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Objectives: To elucidate obstetricians’ attitudes toward epidural analgesia for labor regarding maternal outcomes and complications and to describe commentaries about the use of epidural analgesia.
Materials and Methods: This was a questionnaire paper-based, cross-sectional study. The questionnaire was made available over the period of February 2020 to August 2020. The questionnaire comprised 25 items and used a 5-point Likert scale for the responses. The respondents’ attitudes stratified by their subspecialty, position (residents or graduate obstetricians), and work experience were also analyzed.
Results: Out of 124 obstetricians working in our institute, 75 completed and returned the questionnaire, for a response rate of 60.5%. Among the respondents, 44 (58.7%) agreed that patients with vaginal labor should receive epidural analgesia if there are no contraindications. Most the obstetricians agreed that epidural analgesia for labor prolonged the second stage of labor (71.2%) and led to an increased rate of instrumental delivery (67.1%). On the other hand, only 31.5% agreed that epidural analgesia increased the rate of cesarean delivery. Obstetricians in the maternal-fetal medicine subspecialty reported significantly more experience with epidural analgesia cases than the other specialties (p < 0.001). The mean overall satisfaction score regarding the epidural analgesia for labor in our institute (0-100) was 68.2±15.8.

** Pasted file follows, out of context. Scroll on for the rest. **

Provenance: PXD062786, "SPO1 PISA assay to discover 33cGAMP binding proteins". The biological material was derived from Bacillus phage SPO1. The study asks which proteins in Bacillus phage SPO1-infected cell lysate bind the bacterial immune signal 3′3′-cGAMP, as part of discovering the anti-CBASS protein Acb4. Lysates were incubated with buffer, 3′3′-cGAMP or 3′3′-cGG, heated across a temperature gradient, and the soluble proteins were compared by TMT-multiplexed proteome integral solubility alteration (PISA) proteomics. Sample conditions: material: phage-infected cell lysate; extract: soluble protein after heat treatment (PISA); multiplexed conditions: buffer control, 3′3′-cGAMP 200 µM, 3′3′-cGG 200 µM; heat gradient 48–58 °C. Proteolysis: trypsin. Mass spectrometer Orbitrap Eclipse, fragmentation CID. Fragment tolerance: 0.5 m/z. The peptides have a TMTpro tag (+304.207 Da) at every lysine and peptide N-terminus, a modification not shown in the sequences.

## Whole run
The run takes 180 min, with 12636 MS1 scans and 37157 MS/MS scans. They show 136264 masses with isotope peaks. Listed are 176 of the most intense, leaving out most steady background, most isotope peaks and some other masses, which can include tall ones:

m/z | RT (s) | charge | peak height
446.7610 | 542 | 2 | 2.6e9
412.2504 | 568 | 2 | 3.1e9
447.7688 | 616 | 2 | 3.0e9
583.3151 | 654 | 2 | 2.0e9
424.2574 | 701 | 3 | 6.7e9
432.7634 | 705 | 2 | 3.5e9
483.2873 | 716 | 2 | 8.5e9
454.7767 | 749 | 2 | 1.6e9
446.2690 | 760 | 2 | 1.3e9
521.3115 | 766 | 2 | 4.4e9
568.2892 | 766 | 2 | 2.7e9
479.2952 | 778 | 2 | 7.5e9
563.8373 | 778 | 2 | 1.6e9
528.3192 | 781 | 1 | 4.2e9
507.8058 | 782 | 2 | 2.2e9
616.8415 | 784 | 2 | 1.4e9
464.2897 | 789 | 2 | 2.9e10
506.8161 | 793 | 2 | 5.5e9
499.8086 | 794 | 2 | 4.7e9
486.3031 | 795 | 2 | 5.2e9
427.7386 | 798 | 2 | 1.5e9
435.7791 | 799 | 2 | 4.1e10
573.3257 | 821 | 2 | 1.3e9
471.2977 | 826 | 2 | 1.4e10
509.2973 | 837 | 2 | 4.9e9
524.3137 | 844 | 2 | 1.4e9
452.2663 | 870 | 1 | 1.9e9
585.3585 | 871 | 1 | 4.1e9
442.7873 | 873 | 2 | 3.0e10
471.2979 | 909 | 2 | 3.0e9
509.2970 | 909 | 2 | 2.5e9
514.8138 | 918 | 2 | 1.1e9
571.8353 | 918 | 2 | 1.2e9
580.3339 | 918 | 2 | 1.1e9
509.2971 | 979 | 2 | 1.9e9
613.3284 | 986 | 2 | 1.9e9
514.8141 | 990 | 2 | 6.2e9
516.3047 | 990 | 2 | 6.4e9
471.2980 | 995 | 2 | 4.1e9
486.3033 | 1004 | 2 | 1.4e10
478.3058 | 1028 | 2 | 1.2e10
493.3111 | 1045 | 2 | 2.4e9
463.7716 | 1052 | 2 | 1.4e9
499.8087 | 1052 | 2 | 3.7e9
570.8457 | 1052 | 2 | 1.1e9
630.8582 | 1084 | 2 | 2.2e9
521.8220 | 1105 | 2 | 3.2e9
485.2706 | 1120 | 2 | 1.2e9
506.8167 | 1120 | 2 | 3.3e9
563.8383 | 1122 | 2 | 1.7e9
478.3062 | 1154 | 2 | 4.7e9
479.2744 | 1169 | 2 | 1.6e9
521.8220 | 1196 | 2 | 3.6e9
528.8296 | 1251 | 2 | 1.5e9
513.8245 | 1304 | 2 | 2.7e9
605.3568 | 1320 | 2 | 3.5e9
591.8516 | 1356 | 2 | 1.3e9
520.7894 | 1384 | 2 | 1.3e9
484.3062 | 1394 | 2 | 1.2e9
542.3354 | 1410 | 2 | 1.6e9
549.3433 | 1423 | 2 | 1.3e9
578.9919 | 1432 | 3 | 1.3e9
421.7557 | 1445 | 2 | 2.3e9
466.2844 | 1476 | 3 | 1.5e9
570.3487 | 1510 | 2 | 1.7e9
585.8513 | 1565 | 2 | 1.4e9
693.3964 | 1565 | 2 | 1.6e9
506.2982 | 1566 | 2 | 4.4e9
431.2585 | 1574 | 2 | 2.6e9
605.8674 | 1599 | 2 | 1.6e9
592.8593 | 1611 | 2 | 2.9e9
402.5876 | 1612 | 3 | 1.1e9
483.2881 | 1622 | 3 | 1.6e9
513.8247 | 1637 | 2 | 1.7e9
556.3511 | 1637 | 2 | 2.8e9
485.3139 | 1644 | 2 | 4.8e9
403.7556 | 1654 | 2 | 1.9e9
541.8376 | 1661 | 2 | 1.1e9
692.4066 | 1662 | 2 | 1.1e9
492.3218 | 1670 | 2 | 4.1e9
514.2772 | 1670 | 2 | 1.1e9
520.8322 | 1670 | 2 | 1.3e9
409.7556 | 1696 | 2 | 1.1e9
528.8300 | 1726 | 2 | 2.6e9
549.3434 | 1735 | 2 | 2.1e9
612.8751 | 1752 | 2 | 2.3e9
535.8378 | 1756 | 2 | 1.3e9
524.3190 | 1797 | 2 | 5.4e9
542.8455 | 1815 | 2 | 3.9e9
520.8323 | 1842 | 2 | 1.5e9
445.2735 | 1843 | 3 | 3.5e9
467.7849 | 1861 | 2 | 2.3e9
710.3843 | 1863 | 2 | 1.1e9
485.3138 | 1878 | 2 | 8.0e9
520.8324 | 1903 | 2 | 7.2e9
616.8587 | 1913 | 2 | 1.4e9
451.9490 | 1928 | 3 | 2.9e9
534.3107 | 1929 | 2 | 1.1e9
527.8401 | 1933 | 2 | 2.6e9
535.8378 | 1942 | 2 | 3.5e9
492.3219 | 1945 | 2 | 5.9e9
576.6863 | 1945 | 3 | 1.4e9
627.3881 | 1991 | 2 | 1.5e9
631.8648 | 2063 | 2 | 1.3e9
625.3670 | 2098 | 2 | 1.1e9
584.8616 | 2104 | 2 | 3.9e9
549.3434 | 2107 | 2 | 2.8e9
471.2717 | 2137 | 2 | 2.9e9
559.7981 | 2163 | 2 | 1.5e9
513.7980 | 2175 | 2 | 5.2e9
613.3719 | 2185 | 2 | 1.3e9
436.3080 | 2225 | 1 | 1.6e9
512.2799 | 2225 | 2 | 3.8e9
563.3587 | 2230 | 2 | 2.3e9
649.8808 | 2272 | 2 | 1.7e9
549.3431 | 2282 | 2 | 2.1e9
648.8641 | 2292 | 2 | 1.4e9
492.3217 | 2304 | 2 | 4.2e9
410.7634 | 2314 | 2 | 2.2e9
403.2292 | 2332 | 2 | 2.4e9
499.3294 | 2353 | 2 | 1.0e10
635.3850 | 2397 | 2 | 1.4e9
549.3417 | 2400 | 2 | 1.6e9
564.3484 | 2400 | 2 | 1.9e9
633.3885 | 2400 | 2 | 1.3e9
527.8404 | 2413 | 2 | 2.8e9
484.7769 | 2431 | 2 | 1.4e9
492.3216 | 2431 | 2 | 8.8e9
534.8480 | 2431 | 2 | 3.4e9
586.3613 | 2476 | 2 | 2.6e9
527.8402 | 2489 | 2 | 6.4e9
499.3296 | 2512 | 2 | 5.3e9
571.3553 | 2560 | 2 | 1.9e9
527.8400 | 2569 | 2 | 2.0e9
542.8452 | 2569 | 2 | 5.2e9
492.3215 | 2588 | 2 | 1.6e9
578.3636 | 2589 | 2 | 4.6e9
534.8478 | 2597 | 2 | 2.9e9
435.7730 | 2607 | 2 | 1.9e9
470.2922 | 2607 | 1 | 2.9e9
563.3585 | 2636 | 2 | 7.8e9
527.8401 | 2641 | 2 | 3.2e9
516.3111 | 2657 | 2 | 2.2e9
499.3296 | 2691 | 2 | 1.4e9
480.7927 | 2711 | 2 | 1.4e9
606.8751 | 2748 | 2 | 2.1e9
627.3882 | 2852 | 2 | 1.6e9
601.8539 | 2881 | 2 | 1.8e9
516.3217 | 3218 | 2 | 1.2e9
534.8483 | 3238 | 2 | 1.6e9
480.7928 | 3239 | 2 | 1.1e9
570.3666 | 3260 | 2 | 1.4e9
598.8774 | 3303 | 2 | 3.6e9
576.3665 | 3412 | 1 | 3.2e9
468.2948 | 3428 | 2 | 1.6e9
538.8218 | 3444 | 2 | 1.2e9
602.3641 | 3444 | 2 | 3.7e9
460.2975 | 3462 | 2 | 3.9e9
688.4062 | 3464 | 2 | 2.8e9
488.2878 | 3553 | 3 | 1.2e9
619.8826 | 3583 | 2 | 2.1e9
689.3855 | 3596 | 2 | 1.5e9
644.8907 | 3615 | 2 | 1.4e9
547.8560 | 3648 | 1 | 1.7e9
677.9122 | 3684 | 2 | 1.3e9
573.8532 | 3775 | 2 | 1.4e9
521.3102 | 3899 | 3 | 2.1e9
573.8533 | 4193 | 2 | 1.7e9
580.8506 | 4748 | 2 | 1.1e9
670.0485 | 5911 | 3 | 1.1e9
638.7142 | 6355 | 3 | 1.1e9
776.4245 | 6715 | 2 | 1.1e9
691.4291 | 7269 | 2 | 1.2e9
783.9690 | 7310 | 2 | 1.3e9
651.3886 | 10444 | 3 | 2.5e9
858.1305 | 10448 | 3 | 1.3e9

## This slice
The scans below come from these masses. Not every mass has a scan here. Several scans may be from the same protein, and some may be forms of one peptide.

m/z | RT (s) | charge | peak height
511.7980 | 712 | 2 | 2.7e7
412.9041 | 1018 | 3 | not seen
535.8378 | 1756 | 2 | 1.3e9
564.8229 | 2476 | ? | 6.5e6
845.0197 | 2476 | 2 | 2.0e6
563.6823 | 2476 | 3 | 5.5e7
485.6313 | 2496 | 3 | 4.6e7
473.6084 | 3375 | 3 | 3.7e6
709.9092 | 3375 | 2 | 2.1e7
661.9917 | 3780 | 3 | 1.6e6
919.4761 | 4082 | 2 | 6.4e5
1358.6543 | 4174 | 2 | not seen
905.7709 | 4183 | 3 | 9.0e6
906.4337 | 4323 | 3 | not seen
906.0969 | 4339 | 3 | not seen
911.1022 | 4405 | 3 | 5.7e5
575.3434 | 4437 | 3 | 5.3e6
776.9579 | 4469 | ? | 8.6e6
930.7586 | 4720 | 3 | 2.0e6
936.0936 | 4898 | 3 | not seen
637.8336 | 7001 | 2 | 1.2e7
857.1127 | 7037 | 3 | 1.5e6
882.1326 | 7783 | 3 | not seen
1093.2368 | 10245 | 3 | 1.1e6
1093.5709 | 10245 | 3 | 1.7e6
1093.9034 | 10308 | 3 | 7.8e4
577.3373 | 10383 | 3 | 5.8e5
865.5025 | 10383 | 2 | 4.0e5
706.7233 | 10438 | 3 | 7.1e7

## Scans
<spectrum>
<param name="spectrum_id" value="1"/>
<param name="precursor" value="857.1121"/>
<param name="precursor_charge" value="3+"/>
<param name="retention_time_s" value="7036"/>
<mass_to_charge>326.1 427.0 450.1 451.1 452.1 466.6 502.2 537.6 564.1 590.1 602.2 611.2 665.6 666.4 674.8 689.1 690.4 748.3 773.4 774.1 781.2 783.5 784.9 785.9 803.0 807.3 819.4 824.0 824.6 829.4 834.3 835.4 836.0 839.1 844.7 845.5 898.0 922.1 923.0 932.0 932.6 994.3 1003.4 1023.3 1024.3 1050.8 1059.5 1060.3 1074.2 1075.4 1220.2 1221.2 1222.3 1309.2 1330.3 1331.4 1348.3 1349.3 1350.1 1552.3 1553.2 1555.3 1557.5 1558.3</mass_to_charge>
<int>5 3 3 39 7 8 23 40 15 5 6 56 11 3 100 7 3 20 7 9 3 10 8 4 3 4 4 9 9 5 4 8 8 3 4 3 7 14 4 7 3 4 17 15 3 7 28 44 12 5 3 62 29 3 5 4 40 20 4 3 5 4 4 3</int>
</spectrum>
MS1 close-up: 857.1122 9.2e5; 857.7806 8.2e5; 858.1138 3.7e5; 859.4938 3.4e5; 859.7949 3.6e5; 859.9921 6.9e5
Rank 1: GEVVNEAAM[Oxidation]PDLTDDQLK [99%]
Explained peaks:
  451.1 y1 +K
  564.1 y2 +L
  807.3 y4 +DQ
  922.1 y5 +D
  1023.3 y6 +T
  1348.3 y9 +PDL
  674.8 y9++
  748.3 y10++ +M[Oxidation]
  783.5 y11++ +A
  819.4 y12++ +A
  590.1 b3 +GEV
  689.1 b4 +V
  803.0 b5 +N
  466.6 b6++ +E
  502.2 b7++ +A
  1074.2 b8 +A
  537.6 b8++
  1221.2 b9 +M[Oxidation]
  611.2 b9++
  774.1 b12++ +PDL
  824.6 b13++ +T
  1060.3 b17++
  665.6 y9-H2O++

Conclusion: This study revealed that a high proportion of obstetricians believed that epidural analgesia for labor mainly affects labor outcomes including the mode of delivery and side effects. There is also a need to ensure all staff involved in the labor suite have a greater understanding of various aspects regarding the use of epidural analgesia for labor.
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